I have several times referred to Sara Groves work as a model of Christian art. Today I have in mind her song Twice as Good. In it she contemplates the unique power of the Gospel:
with my good news your dancing on the table
I am not sure I can say much without losing the power which fills these verses. That there is a good news which doesn’t just cheer us or give us hope but which is like the force of which brings life in springtime is a cause for celebration.
Such joyful power causes the spontaneous creation of new life…is this not the story of creation, of the annunciation and incarnation?
The Gospel is not simply a mental construct, but the energy of life itself. Just as the blooms of the desert sense the coming season, so to does our heart by faith live in sensed experience of the life of God and in greater anticipation of God’s coming.
And just as the blooms of the desert are thrown into activity by such energy, life giving and affirming activity, so too is it with us.
It is no accident that we have over the years referred to baby-making as “the birds and the bees.” Looking back at the medieval poem Sumer Is Cumen In, we see the same celebration of life, as in all pastoral poetry from Hesiod onward. It is also no accident that such a poem has been adapted with Christian themes. Because after all, all poetry which celebrates life and birth is Christian.
Sumer Is Cumen In recognizes that the drive to reproduce, the same drive which unites creatures with their mates (that is what we reduce now to the sexual urge) is not simply a bodily lust driven within the individual. It is expressive of times and seasons which celebrate the return of life. The lamb, the bull, the ram, they seek their mate because the season has stirred something in them that runs deeper than we truly realize. This urge runs deep into the roots of our soul which seeks to celebrate and know life. This urge is in fact in likeness to the divine joy which overflowed in the act of creation and which continues to overflow.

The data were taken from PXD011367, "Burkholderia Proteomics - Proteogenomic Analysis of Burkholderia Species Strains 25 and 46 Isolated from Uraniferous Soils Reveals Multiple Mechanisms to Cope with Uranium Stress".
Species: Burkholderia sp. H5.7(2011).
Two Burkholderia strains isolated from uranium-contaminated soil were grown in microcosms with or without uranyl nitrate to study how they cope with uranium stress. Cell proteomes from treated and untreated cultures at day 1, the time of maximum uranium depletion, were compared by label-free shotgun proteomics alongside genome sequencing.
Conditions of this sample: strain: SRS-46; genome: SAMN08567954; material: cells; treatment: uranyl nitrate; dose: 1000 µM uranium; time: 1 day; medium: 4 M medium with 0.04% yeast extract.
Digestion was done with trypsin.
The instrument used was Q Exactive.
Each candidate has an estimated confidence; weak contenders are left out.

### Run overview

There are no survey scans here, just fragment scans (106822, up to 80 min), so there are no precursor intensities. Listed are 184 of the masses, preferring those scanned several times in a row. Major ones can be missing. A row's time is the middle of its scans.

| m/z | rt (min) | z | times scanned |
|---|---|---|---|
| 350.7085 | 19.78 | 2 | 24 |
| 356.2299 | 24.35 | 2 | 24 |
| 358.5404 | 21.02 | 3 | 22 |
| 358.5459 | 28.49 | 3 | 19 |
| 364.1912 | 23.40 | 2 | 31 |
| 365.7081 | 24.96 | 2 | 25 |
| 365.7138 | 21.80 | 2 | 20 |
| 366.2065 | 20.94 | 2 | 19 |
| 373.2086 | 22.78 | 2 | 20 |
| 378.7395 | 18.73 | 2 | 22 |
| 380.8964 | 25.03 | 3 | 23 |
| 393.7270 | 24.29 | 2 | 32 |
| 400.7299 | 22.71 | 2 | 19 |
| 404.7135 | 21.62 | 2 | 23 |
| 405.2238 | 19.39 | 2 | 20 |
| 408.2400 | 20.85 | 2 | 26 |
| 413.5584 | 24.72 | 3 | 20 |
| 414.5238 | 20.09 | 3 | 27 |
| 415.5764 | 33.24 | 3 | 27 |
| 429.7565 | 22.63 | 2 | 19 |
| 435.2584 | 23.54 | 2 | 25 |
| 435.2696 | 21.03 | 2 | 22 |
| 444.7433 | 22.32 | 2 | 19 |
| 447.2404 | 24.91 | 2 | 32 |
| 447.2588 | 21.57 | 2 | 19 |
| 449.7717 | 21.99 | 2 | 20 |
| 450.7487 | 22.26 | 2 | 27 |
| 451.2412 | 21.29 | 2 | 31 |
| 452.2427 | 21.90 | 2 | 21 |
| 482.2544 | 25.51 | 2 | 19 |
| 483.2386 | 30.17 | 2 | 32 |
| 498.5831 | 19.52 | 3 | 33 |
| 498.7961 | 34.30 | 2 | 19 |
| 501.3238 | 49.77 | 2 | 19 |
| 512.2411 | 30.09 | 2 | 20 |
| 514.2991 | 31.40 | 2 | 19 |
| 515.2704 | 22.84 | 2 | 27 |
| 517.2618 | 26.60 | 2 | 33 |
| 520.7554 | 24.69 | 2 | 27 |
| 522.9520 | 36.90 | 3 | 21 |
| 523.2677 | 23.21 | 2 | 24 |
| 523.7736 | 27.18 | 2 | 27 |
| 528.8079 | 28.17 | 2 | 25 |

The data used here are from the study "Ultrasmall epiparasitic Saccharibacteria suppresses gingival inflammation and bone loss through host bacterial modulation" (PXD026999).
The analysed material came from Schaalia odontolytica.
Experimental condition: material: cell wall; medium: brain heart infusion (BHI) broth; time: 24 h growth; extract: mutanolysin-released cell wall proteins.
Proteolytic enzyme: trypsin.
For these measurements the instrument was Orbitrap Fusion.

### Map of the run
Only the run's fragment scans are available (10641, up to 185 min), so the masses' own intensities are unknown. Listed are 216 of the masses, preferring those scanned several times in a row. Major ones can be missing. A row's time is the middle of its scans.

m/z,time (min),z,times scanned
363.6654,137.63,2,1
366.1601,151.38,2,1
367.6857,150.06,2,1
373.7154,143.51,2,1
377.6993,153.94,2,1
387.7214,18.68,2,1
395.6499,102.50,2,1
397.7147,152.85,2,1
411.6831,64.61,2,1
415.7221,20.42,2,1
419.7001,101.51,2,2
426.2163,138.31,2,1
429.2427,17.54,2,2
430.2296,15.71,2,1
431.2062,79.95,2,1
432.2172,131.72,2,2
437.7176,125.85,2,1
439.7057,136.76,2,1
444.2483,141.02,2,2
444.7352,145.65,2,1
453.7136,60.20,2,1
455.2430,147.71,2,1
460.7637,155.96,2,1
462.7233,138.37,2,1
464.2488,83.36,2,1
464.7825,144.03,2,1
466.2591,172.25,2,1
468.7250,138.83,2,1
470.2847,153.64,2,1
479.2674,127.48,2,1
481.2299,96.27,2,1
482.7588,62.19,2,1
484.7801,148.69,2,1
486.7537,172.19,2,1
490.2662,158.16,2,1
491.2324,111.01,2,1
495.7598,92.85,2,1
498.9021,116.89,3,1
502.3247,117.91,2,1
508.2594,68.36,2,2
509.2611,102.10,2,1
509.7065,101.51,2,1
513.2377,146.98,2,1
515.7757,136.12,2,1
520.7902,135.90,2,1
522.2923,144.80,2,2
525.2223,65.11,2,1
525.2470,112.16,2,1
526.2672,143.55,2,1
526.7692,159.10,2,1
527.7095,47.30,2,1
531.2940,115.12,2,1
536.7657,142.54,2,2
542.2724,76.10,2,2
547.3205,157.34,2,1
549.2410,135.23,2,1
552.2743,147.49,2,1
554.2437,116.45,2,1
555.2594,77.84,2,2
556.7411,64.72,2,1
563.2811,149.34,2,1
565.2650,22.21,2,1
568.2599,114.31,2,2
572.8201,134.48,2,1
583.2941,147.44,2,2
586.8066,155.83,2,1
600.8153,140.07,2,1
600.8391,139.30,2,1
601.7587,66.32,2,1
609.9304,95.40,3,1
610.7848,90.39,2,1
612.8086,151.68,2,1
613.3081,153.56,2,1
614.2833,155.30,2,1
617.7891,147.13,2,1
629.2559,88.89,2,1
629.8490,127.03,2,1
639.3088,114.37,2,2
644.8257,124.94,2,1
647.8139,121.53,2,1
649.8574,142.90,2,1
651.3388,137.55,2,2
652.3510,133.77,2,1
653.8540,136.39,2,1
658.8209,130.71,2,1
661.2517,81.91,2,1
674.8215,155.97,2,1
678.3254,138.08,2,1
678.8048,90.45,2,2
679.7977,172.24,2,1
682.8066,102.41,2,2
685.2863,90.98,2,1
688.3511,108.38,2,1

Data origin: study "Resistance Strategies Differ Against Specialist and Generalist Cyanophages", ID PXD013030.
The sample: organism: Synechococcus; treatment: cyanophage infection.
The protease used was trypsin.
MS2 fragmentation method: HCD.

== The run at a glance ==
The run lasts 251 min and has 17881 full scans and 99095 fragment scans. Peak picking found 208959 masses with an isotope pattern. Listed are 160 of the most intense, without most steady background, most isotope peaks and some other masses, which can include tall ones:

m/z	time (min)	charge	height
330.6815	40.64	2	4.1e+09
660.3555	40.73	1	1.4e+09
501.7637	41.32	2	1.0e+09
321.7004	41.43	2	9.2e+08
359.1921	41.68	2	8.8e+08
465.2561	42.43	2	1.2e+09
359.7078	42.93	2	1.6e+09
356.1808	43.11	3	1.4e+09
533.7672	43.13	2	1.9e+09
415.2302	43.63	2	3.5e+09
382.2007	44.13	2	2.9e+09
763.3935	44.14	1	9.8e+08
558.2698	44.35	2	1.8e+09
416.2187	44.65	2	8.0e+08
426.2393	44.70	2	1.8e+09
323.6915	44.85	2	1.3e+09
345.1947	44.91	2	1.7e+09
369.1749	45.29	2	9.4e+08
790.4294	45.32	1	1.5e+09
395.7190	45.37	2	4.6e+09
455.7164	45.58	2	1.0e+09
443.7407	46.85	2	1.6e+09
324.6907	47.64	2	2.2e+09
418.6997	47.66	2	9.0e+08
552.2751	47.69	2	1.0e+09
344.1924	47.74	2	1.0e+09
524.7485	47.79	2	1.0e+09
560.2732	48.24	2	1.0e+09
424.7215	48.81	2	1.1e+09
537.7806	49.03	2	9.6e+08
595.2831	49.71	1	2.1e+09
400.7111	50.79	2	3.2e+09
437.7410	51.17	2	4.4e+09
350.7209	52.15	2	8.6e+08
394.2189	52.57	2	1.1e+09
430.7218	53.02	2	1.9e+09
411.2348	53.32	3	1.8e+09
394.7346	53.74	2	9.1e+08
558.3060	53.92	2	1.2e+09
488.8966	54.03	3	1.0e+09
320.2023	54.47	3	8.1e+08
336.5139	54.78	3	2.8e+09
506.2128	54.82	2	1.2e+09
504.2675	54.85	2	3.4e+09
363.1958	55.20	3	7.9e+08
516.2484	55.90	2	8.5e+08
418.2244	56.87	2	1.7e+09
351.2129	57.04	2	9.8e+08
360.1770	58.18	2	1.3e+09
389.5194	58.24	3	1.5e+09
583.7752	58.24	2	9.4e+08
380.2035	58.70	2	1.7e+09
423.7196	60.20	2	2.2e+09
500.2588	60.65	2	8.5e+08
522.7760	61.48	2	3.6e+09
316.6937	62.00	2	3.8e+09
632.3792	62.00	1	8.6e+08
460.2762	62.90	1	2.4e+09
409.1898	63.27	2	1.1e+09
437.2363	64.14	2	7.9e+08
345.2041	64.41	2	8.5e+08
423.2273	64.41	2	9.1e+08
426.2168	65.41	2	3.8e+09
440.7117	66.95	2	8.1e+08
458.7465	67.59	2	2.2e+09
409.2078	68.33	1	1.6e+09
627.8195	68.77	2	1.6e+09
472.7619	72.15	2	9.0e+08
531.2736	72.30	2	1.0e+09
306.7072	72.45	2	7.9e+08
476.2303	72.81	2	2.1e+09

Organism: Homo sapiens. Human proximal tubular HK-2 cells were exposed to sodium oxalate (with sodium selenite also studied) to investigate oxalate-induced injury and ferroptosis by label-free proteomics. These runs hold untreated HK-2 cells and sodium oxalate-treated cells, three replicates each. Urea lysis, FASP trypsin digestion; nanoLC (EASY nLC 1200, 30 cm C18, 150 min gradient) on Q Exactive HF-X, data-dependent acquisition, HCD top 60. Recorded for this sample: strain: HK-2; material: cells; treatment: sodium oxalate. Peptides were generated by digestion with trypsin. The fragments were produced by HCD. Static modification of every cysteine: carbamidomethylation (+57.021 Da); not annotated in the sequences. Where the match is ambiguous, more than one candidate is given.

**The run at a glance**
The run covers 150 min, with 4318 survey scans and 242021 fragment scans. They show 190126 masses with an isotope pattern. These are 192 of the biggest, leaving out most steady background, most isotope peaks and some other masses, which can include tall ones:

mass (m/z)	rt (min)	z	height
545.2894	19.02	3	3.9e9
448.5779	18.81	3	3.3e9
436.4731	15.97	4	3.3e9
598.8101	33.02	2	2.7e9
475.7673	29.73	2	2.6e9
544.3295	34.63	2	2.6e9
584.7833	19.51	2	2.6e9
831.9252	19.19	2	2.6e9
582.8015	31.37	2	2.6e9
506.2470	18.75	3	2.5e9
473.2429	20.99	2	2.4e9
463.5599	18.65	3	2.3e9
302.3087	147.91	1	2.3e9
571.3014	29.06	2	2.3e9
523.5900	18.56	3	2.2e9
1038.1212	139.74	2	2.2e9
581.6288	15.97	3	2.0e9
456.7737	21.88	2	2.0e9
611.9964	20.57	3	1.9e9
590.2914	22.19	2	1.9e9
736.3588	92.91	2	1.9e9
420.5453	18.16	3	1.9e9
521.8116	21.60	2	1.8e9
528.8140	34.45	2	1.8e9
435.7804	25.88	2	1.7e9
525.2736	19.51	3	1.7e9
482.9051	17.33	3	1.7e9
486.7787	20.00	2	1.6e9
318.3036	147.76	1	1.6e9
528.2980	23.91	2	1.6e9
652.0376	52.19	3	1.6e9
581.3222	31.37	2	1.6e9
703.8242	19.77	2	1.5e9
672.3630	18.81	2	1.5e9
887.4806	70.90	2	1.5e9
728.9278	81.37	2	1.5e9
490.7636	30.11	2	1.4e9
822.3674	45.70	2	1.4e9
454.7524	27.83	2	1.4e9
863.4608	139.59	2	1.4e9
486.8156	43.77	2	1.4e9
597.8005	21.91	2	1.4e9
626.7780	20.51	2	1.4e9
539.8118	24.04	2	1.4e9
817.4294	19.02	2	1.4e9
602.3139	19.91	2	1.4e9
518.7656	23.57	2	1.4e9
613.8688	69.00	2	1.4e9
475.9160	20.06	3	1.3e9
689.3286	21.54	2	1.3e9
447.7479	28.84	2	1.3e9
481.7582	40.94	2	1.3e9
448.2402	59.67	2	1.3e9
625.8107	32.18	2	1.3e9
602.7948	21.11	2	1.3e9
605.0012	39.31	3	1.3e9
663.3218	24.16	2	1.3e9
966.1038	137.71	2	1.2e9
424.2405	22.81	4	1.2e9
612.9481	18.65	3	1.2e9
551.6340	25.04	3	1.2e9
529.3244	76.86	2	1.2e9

Of course, this urge since the fall, and our understanding of it, has been confused. Its roots have been obscured. We have come to think of sexuality as an expression of the needs for individual pleasure, something abstracted from the goodness of creation. Procreation and sexuality have been reduced to a kind of solipsistic and despairing pursuit of momentary pleasure.
But in Sara Groves song, in the stirrings of Spring, in the hope and longing of the human heart, we can yet hear the echos of a greater truth.
Our sexuality is ultimately a desire for unity, to celebrate, and to bring forth our joy concretely in communion with another. And such joy is not unfruitful, but is of such wondrous power that it brings forth the blossoms, causes the cows to calf, and babies everywhere to be born.
Mothers and fathers who do not rob themselves of this gift of life, even when they have sowed in unrighteousness, yet often come to see some of this joy when they meet their child. Our children remain forever a sign of hope and promised blessing, of love which brings forth life, despite our failure to love rightly.
Despite the confused extravagance of weddings, despite conjugal infidelity and distorted and selfish desires we express in sexuality, God has not permitted this Gospel sign to be wholly erased from the earth. And with each spring, with every new birth, there is yet presented to us a reminder of divine power and generosity, and in this power is life and joy.